Tatum was my roofer, even though, as he once said, “I never held a hammer in my hand.” We met after I asked my insurance agent whether he knew a good roofer. He recommended Tatum.

Looking back, I understand now that in my haste to avoid the complicated process of finding an honest roofer after a Texas hailstorm, I got lazy. Left myself vulnerable. But my search had problems from the start.

The first company I hired to replace my roof after the 2007 hailstorm did a fantastic job. The only problem was that the crew went to a neighbor’s house instead of mine and replaced the wrong roof.

When my confused neighbor knocked on my door that night to explain what had happened, he told me that the erring roofer demanded that he pay him by filing an insurance claim. No way!

I called the roofer. When I suggested that he take the loss on my neighbor’s roof because it was his mistake, he got angry with me for interfering. I asked to get out of our contract. First he said no. Then, after I kept asking, he agreed to sever our ties.

Blessed with a second chance, I took the shortcut to the insurance agent. And not long afterward, Tatum’s charming, silver-haired sales director showed up and mesmerized me with his pitch.

This is the point in the sales process when you should say, “Can we talk by phone in a few days?” and shoo the salesman away. Then you turn on the computer or call the reference desk at the public library and begin asking questions: Does the company show up on the Internet? What does the Better Business Bureau say? Is it a member of any state associations? Are there references from past customers?

Hindsight. I know.

I signed the contract and gave the salesman my insurance check. Two months later, after hearing nothing, I called and was told, “He don’t work here no more.”

So I talked to Tatum, an Orson Welles look-alike from Arlington who promised to do the job but explained that there were delays.

Turns out he was giving the same speech to a hundred other customers. He was taking their checks — and cashing them at a grocery store in Arlington because he kept his money out of banks — but not doing the work.

 

 

Grocery store in Arlington, Tatum used as his "bank" to cash checks/Courtesy Google Maps

Arlington, Texas grocery store Tatum used as his “bank” to cash checks (Google Maps Photo)

 

 

After months of delays and excuses, Tatum sent a crew to put on my roof. I later learned that I was one of the lucky ones. Only a few got service. Now every time I look at that roof, I think of the victims who will never see a dime.

In 2007, Tatum Contracting filed for bankruptcy, listing $671,000 in debts. The 86 creditors included homeowners, suppliers and subcontractors who did the work for the man who never held a hammer.

One client, Helen Webb, an elderly Watauga widow, spent two hours with Tatum at her kitchen table. She wanted to hold the $1,700 insurance check in a bank account, but he persuaded her to let him have it. “He said he would do my roof next,” she recalled. Her certified letters to him were returned, marked refused.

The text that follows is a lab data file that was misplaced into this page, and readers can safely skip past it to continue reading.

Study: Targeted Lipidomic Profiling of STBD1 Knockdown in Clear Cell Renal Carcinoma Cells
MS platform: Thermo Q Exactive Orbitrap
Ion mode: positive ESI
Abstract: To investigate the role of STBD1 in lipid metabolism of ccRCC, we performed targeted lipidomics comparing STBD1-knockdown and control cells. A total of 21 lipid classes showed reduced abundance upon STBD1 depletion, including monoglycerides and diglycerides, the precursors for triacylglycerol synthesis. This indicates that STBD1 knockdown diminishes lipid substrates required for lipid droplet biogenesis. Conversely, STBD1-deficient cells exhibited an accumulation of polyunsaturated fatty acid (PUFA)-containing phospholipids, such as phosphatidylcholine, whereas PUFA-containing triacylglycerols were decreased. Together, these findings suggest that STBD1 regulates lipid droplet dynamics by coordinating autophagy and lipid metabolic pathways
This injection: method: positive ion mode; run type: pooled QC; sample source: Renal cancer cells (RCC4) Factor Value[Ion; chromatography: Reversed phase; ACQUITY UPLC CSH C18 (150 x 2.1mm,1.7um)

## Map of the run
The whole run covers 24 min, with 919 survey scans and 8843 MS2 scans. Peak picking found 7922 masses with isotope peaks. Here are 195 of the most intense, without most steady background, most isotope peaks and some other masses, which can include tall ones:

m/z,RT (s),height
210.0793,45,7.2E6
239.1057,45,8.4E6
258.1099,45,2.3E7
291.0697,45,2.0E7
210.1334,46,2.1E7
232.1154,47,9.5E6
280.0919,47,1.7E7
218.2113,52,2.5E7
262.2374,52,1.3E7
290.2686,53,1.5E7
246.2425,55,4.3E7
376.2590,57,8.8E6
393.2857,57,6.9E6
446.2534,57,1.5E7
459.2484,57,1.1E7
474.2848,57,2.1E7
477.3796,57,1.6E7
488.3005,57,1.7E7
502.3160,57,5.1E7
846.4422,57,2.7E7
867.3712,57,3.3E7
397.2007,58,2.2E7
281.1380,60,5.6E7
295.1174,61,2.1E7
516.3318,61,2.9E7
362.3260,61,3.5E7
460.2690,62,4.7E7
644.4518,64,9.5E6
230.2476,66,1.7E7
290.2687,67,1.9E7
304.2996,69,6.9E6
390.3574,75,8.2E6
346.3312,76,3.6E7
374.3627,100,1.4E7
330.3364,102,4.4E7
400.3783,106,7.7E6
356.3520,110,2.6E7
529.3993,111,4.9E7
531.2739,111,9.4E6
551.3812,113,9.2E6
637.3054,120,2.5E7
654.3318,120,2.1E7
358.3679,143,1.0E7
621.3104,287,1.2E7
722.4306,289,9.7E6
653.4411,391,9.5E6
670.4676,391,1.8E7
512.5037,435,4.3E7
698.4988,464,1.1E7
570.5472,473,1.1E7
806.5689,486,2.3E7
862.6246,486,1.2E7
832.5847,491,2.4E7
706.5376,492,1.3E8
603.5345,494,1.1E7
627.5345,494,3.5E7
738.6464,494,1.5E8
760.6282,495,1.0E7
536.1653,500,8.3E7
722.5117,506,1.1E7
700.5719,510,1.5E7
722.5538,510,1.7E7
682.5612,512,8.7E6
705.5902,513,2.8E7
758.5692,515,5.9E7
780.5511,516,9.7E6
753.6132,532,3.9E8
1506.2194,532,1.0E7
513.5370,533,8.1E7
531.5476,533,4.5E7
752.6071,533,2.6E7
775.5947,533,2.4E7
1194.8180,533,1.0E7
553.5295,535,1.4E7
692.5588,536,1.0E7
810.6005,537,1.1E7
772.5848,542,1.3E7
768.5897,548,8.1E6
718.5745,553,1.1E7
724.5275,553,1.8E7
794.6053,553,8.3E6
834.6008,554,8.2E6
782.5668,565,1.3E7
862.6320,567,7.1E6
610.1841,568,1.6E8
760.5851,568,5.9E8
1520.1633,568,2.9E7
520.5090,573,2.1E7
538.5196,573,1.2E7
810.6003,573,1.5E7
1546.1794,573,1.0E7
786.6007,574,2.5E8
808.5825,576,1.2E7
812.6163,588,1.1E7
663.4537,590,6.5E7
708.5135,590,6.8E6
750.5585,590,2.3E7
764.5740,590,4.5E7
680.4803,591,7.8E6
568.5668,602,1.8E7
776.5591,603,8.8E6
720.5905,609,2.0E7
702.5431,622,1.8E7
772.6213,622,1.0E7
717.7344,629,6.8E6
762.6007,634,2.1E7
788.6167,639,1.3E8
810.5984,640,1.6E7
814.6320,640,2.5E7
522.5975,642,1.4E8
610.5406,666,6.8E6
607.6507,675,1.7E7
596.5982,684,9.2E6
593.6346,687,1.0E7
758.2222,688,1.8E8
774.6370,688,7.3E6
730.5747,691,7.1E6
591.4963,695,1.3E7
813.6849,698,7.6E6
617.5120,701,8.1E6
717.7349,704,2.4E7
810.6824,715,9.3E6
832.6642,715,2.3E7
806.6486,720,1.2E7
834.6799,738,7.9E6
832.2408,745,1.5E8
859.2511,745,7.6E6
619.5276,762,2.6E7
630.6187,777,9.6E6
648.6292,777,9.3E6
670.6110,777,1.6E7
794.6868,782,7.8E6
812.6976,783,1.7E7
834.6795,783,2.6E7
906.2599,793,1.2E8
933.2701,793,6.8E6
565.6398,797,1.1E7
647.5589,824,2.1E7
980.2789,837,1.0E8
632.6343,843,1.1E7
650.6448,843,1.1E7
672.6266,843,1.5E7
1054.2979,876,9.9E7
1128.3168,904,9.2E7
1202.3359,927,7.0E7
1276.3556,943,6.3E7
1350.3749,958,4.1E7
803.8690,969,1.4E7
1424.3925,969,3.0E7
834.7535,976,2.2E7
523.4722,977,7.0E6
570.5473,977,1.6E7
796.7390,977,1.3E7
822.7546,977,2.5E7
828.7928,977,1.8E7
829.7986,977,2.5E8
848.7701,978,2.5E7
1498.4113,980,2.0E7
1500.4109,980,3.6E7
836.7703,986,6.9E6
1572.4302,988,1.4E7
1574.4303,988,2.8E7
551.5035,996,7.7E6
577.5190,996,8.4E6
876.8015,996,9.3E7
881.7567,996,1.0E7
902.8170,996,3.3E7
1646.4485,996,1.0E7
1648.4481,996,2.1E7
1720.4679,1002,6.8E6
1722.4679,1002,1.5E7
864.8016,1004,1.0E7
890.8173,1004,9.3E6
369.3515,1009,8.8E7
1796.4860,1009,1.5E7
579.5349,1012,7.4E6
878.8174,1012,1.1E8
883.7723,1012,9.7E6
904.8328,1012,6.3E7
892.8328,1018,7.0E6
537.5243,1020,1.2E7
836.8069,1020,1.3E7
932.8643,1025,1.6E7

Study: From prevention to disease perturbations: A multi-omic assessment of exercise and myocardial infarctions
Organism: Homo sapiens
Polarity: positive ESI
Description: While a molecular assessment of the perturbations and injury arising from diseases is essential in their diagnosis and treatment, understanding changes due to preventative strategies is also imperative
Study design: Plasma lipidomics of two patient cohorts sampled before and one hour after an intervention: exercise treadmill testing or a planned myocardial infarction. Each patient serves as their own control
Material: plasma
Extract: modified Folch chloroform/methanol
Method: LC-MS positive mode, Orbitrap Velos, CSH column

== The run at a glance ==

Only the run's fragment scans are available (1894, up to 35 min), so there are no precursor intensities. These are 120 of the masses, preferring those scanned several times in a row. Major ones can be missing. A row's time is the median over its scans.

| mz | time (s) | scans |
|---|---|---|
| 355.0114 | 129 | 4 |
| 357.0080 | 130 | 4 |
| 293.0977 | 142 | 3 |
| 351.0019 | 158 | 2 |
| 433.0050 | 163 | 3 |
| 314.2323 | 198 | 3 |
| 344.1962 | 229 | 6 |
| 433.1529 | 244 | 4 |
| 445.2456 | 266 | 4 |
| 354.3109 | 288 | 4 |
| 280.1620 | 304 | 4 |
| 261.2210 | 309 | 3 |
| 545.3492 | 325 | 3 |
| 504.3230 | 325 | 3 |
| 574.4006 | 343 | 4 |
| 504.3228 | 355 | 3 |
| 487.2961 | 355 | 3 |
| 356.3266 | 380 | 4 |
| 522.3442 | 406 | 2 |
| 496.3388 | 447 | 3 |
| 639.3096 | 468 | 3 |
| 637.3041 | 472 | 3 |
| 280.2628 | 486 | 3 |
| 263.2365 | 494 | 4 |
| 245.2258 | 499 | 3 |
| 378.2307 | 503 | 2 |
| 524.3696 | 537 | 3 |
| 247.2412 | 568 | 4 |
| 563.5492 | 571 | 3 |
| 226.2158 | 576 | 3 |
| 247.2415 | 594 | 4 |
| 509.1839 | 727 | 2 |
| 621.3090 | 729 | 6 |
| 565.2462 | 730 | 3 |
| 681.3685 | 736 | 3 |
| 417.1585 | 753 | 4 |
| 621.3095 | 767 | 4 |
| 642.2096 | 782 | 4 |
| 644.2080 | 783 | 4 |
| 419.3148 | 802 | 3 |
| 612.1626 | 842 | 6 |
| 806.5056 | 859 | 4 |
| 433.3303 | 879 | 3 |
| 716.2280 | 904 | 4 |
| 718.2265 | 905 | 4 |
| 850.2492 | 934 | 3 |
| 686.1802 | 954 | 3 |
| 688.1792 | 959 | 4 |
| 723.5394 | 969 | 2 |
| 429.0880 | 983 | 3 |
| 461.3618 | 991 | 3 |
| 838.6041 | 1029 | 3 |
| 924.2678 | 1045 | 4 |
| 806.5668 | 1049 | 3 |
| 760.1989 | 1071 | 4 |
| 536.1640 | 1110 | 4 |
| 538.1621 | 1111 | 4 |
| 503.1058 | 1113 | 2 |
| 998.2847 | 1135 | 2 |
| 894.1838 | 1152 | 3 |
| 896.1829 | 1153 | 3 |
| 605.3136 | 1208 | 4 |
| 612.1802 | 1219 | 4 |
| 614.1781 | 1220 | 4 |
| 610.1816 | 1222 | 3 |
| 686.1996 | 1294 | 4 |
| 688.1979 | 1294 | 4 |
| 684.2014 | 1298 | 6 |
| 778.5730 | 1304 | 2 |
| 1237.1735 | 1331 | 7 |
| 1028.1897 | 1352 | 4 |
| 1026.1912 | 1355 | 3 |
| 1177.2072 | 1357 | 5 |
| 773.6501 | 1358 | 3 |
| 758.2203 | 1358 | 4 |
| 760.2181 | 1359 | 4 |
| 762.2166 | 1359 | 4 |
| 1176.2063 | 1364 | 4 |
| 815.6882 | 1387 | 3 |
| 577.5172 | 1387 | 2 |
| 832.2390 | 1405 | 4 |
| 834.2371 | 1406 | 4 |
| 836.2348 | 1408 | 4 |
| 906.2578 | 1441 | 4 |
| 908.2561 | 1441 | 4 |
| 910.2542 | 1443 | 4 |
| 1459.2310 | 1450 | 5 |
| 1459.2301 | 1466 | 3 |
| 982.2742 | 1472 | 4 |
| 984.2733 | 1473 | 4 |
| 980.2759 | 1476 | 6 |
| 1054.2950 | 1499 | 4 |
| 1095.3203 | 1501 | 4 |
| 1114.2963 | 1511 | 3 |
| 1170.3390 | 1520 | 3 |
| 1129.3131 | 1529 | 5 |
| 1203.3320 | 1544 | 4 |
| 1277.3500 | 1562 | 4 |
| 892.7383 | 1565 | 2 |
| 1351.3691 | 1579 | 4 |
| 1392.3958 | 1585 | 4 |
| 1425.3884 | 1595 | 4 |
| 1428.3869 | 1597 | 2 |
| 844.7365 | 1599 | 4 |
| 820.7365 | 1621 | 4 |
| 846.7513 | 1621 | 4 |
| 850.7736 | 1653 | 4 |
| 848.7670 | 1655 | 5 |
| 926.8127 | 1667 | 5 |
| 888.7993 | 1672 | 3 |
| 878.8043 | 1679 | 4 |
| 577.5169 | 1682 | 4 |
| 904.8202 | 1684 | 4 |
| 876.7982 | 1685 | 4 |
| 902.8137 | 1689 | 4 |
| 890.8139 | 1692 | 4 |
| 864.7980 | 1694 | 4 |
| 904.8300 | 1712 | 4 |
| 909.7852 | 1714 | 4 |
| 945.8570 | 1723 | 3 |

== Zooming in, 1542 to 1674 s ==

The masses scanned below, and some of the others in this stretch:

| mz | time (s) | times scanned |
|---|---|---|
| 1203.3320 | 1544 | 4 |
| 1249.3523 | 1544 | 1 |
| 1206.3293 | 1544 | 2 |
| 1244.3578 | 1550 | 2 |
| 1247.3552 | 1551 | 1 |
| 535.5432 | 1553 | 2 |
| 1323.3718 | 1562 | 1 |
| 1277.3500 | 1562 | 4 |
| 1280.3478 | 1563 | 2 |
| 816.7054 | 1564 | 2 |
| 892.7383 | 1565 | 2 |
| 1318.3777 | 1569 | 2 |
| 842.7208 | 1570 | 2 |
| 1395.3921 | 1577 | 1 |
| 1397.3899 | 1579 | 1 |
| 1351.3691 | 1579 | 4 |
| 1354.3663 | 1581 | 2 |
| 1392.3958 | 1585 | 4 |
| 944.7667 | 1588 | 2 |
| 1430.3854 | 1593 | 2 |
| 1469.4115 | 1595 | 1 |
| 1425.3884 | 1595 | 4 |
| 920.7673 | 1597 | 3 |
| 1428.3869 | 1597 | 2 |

The list of creditors — on which my name is mistakenly included — offered a road map for Tarrant County district attorney’s investigators, who sent letters to everyone. “It has come to our attention that you may be a victim of a criminal offense committed by Jerry Shawn Tatum,” they said.

Sixty people responded with stories of how Tatum owed them either a roof or money. From that, 17 cases were strong enough to take to the grand jury, which returned an indictment July 15 alleging theft of more than $100,000.

“The sheer volume” of that many jilted customers shows a pattern of theft, says Assistant District Attorney David Lobingier of the economic-crimes unit.

My attempts to reach Tatum by mail, phone and e-mail last week were unsuccessful. During a 2008 bankruptcy hearing, he testified that he always intended to perform the work and that he had been in business for three or four years.

In a separate case in March, Tatum pleaded guilty in 371st District Court to a hot-check charge involving more than $1,500. He was sentenced to two years’ probation.

Dan Pitts, former president of the North Texas Roofing Contractors Association, says customers shouldn’t give contractors money before a job is started.

“I would say our average roof job is $8,000 to $10,000, and we get no money upfront,” says Pitts, who owns Pitts Roofing in Haltom City.

“It’s hard to get someone back [to your house] when you owe them very little money,” he says. “It’s hard to get them to respond to your phone calls. But if you owe them money, they’re much more apt to return your phone calls.”

For me, the lesson learned two years ago was to stop relying on the advice of others and instead take greater responsibility in my decisions. My insurance agent apologized to his customers. But I don’t blame him. He’s an indirect victim himself.

In a sense, after this, my roles as a newspaper watchdog and vigilant consumer merged into one. Coming close to losing thousands of dollars taught me to take nothing for granted. Everybody needs to be a detective. All the time. On everything.

# # #

Dave Lieber, The Watchdog columnist for The Fort Worth Star-Telegram, is the founder of Watchdog Nation. The new 2010 edition of his book, Dave Lieber’s Watchdog Nation: Bite Back When Businesses and Scammers Do You Wrong, is out. Revised and expanded, the book won two national book awards in 2009 for social change. Twitter @DaveLieber

Dave Lieber's Watchdog Nation book won two national awards for social change.